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Ontario's Working for Workers Act: A “Right to Disconnect” and Prohibition of Non-Compete Agreements
Workwise Newsletter

With almost two years of a pandemic behind us, employers have proven nimble at adjusting to the demands of ‘the new normal workplace’ including remote working and flexible working options all while maintaining their organizational culture. 

In what may be a precursor for other provinces, the Ontario provincial government has recently passed Bill 27, the Working for Workers Act, 2021 (the “Act”) to promote work-life balance for employees and enable competitiveness. In force as of December 2, 2021, the Act amends Ontario’s Employment Standards Act and Occupational Health and Safety Act. 

The most relevant and notable changes from the Act include: 

  • Requiring a policy with respect to disconnecting from work 
  • Prohibiting non-compete agreements between employees and employers in an employment contract or standalone agreement

Disconnecting from Work

The Act amends the Ontario Employment Standards Act, 2000 (“ESA”) to require employers with 25+ employees to have a written policy in place with respect to disconnecting from work. Specifically, “disconnecting from work” is defined as “not engaging in work-related communications, including emails, telephone calls, video calls or the sending or reviewing of other messages, so as to be free from the performance of work”.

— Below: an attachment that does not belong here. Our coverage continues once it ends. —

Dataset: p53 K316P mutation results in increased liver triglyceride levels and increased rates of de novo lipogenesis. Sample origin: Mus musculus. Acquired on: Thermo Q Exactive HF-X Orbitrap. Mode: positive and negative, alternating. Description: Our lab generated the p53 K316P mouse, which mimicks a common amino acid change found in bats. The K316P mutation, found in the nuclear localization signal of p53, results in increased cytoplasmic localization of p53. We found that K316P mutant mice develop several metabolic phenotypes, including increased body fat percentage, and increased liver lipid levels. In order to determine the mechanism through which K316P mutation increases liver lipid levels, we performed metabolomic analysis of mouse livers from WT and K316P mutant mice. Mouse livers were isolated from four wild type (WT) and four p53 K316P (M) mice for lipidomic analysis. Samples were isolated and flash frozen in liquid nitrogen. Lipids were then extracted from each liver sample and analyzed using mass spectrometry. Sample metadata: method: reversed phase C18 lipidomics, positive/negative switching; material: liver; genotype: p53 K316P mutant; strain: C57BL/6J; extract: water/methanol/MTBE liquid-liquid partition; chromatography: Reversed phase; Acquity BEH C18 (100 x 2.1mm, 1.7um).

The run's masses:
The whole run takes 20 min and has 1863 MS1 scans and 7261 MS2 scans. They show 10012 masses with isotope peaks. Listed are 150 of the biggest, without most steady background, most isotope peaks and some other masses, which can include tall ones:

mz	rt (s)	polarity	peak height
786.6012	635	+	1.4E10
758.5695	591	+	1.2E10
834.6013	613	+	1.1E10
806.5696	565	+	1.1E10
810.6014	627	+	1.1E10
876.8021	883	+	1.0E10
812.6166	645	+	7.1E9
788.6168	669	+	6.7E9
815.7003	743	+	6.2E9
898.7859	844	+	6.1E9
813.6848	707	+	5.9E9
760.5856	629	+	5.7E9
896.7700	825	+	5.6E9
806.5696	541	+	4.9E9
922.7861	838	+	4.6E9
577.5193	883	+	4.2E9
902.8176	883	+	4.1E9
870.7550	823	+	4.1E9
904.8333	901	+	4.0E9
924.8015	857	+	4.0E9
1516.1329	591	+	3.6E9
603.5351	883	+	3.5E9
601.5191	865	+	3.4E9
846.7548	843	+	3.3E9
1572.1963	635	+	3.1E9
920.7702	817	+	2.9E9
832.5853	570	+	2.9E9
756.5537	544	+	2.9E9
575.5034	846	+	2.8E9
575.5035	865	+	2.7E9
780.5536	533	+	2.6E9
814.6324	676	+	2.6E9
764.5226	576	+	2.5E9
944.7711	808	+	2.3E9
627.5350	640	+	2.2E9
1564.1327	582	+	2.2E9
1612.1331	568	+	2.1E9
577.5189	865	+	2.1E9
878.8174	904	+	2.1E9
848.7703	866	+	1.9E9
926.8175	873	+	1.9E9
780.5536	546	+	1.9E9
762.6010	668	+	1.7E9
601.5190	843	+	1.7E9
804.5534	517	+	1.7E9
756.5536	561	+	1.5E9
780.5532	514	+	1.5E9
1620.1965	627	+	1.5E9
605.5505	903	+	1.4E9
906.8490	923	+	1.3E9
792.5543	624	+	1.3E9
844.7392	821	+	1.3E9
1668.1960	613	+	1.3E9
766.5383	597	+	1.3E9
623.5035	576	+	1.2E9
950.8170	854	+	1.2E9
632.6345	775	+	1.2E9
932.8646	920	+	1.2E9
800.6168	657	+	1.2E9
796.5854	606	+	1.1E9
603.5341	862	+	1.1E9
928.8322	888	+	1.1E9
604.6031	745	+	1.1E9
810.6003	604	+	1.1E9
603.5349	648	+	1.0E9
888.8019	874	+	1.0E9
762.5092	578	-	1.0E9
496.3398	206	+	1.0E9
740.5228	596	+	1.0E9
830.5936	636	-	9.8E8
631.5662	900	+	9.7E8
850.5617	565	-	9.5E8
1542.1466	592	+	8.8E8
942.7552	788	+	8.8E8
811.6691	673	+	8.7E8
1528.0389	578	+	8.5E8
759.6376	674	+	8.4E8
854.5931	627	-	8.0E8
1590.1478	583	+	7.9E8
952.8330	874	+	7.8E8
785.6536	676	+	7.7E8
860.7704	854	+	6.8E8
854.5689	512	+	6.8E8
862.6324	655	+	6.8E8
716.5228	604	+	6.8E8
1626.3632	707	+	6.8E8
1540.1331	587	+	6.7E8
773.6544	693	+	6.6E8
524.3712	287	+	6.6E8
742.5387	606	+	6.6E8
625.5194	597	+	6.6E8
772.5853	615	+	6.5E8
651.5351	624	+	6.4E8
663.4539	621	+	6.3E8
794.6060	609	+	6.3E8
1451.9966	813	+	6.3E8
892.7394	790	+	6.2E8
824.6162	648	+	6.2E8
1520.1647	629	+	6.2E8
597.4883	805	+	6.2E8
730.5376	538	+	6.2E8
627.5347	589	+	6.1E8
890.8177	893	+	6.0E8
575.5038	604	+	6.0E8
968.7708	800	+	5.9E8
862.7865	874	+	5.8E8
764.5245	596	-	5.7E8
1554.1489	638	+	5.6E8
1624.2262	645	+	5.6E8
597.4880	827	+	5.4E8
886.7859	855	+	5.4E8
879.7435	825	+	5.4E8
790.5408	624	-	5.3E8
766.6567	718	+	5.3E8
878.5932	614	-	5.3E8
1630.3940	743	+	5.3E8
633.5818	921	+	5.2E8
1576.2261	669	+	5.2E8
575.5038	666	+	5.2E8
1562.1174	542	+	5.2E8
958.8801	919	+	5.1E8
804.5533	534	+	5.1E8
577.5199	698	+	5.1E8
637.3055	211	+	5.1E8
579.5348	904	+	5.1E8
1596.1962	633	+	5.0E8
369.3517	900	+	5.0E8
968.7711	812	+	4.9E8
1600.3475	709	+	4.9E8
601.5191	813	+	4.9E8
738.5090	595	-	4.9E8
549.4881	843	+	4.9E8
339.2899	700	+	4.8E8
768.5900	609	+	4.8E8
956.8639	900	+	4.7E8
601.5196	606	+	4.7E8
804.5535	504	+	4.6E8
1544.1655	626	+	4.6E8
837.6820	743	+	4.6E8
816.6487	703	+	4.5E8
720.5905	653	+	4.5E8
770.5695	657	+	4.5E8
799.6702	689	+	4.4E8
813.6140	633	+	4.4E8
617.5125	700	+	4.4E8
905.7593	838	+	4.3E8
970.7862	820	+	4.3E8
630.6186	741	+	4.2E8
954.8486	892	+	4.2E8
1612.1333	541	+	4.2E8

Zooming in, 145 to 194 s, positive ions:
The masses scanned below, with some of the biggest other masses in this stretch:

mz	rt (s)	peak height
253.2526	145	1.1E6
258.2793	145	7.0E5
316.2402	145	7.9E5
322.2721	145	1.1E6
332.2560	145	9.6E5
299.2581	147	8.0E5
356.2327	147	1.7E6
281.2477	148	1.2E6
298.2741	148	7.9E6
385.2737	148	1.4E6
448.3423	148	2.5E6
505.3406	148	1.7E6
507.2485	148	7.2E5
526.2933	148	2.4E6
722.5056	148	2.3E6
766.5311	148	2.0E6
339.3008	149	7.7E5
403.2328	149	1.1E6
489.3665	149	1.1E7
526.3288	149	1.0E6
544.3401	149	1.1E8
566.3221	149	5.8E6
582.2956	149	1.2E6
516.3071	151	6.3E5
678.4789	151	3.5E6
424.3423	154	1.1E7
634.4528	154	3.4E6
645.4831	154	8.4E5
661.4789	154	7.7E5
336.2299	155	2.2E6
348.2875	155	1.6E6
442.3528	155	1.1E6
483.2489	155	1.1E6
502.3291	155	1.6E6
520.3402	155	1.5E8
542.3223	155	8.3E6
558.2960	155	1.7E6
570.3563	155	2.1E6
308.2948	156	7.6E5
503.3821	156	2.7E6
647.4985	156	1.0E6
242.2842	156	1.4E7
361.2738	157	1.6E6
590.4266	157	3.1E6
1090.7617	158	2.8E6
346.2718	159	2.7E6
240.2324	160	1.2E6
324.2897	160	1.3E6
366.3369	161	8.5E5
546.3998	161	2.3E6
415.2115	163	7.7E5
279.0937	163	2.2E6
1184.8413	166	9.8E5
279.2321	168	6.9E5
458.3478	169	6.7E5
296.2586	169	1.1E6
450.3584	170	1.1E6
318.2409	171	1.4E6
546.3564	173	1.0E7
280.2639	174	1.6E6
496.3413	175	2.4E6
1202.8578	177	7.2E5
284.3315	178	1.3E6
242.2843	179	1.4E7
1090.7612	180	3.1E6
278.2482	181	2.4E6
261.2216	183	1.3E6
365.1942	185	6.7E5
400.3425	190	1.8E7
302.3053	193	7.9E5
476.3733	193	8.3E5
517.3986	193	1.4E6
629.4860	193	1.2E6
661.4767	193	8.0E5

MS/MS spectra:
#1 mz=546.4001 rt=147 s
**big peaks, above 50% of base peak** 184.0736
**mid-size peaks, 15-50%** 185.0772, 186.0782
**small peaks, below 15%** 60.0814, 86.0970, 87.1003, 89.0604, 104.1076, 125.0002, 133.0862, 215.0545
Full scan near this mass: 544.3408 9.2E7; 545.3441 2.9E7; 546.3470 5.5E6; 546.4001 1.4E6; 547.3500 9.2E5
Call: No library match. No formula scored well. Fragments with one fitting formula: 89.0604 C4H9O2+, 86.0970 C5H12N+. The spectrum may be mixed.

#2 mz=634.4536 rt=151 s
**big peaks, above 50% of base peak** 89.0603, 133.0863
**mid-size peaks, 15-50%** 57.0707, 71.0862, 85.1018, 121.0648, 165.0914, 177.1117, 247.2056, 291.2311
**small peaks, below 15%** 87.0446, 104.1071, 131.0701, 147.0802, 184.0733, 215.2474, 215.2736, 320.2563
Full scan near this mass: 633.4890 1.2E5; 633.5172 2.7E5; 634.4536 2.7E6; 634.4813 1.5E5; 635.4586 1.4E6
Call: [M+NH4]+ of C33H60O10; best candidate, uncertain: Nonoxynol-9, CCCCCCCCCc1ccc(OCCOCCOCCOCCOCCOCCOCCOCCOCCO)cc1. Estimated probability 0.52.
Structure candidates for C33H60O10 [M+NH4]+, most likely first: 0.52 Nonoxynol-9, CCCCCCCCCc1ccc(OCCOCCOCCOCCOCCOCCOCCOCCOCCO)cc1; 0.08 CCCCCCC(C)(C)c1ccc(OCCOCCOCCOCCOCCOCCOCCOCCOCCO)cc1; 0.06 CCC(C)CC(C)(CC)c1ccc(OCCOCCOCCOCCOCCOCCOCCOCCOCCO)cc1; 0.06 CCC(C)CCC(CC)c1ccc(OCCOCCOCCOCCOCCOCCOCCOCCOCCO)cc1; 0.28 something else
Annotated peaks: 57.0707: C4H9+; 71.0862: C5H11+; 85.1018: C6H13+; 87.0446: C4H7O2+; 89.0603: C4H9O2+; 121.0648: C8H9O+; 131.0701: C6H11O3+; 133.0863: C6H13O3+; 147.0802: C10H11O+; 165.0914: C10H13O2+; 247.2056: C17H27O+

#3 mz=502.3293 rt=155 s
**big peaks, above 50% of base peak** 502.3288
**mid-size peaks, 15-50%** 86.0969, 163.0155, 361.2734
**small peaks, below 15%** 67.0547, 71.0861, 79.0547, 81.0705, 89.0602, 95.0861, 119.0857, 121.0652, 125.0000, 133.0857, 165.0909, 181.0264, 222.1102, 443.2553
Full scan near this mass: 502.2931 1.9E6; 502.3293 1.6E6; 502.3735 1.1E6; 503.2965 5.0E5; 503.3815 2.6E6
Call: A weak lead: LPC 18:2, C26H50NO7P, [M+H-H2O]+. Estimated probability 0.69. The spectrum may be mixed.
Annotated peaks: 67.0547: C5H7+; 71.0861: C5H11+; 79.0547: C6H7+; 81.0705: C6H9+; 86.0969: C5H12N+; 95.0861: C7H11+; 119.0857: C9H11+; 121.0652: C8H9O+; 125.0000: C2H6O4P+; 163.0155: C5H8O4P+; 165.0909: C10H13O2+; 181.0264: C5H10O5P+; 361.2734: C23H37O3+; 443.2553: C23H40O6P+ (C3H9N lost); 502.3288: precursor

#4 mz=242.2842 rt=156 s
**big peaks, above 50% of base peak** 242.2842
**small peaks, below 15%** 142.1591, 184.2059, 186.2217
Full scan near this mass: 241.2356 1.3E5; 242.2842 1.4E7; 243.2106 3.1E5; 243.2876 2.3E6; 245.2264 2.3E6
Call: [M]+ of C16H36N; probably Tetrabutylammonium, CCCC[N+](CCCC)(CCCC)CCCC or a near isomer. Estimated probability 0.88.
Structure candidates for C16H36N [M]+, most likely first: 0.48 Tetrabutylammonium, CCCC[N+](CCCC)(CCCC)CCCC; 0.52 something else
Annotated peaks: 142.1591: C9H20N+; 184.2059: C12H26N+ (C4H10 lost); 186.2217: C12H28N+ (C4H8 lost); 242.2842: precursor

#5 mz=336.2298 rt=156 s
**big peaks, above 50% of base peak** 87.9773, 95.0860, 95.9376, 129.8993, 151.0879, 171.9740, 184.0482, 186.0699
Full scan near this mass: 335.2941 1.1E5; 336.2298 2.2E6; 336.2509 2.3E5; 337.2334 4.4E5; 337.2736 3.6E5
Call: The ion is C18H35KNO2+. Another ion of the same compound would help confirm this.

Employers who meet the minimum employee threshold have until June 2, 2022 to prepare a written disconnecting from work policy for all employees. While there are currently no specific policy requirements, regulations are expected to be released in 2022. 

The policy requirements will likely focus on off-duty time and require employers to put parameters on what employees can expect when engaging in work-related communications outside of regular work hours. For example, policies may need to address if employees will be required to engage in work-related communications outside of regular work hours, as well as processes regarding emergencies or unforeseen circumstances requiring longer work hours. The guidance or regulations may also allow employers to exclude or provide different standards for different types of professions, industries and roles (i.e., supervisory or management roles).

The Prohibition of Non-Compete Agreements 

Non-compete agreements restrict employees (during and following a termination of employment) from competing with their employer, which includes accepting jobs with new employers or starting their own business. The various levels of courts have acknowledged this type of restriction as a restraint on trade, one that is to be tightly circumscribed. Employers will often include a non-compete clause in an employment agreement, or letter of offer or else provide it as a standalone document when they commence employment. Non-compete clauses must be drafted carefully to exclude future employment in the same industry or line of business, in a specified area, for a period of time.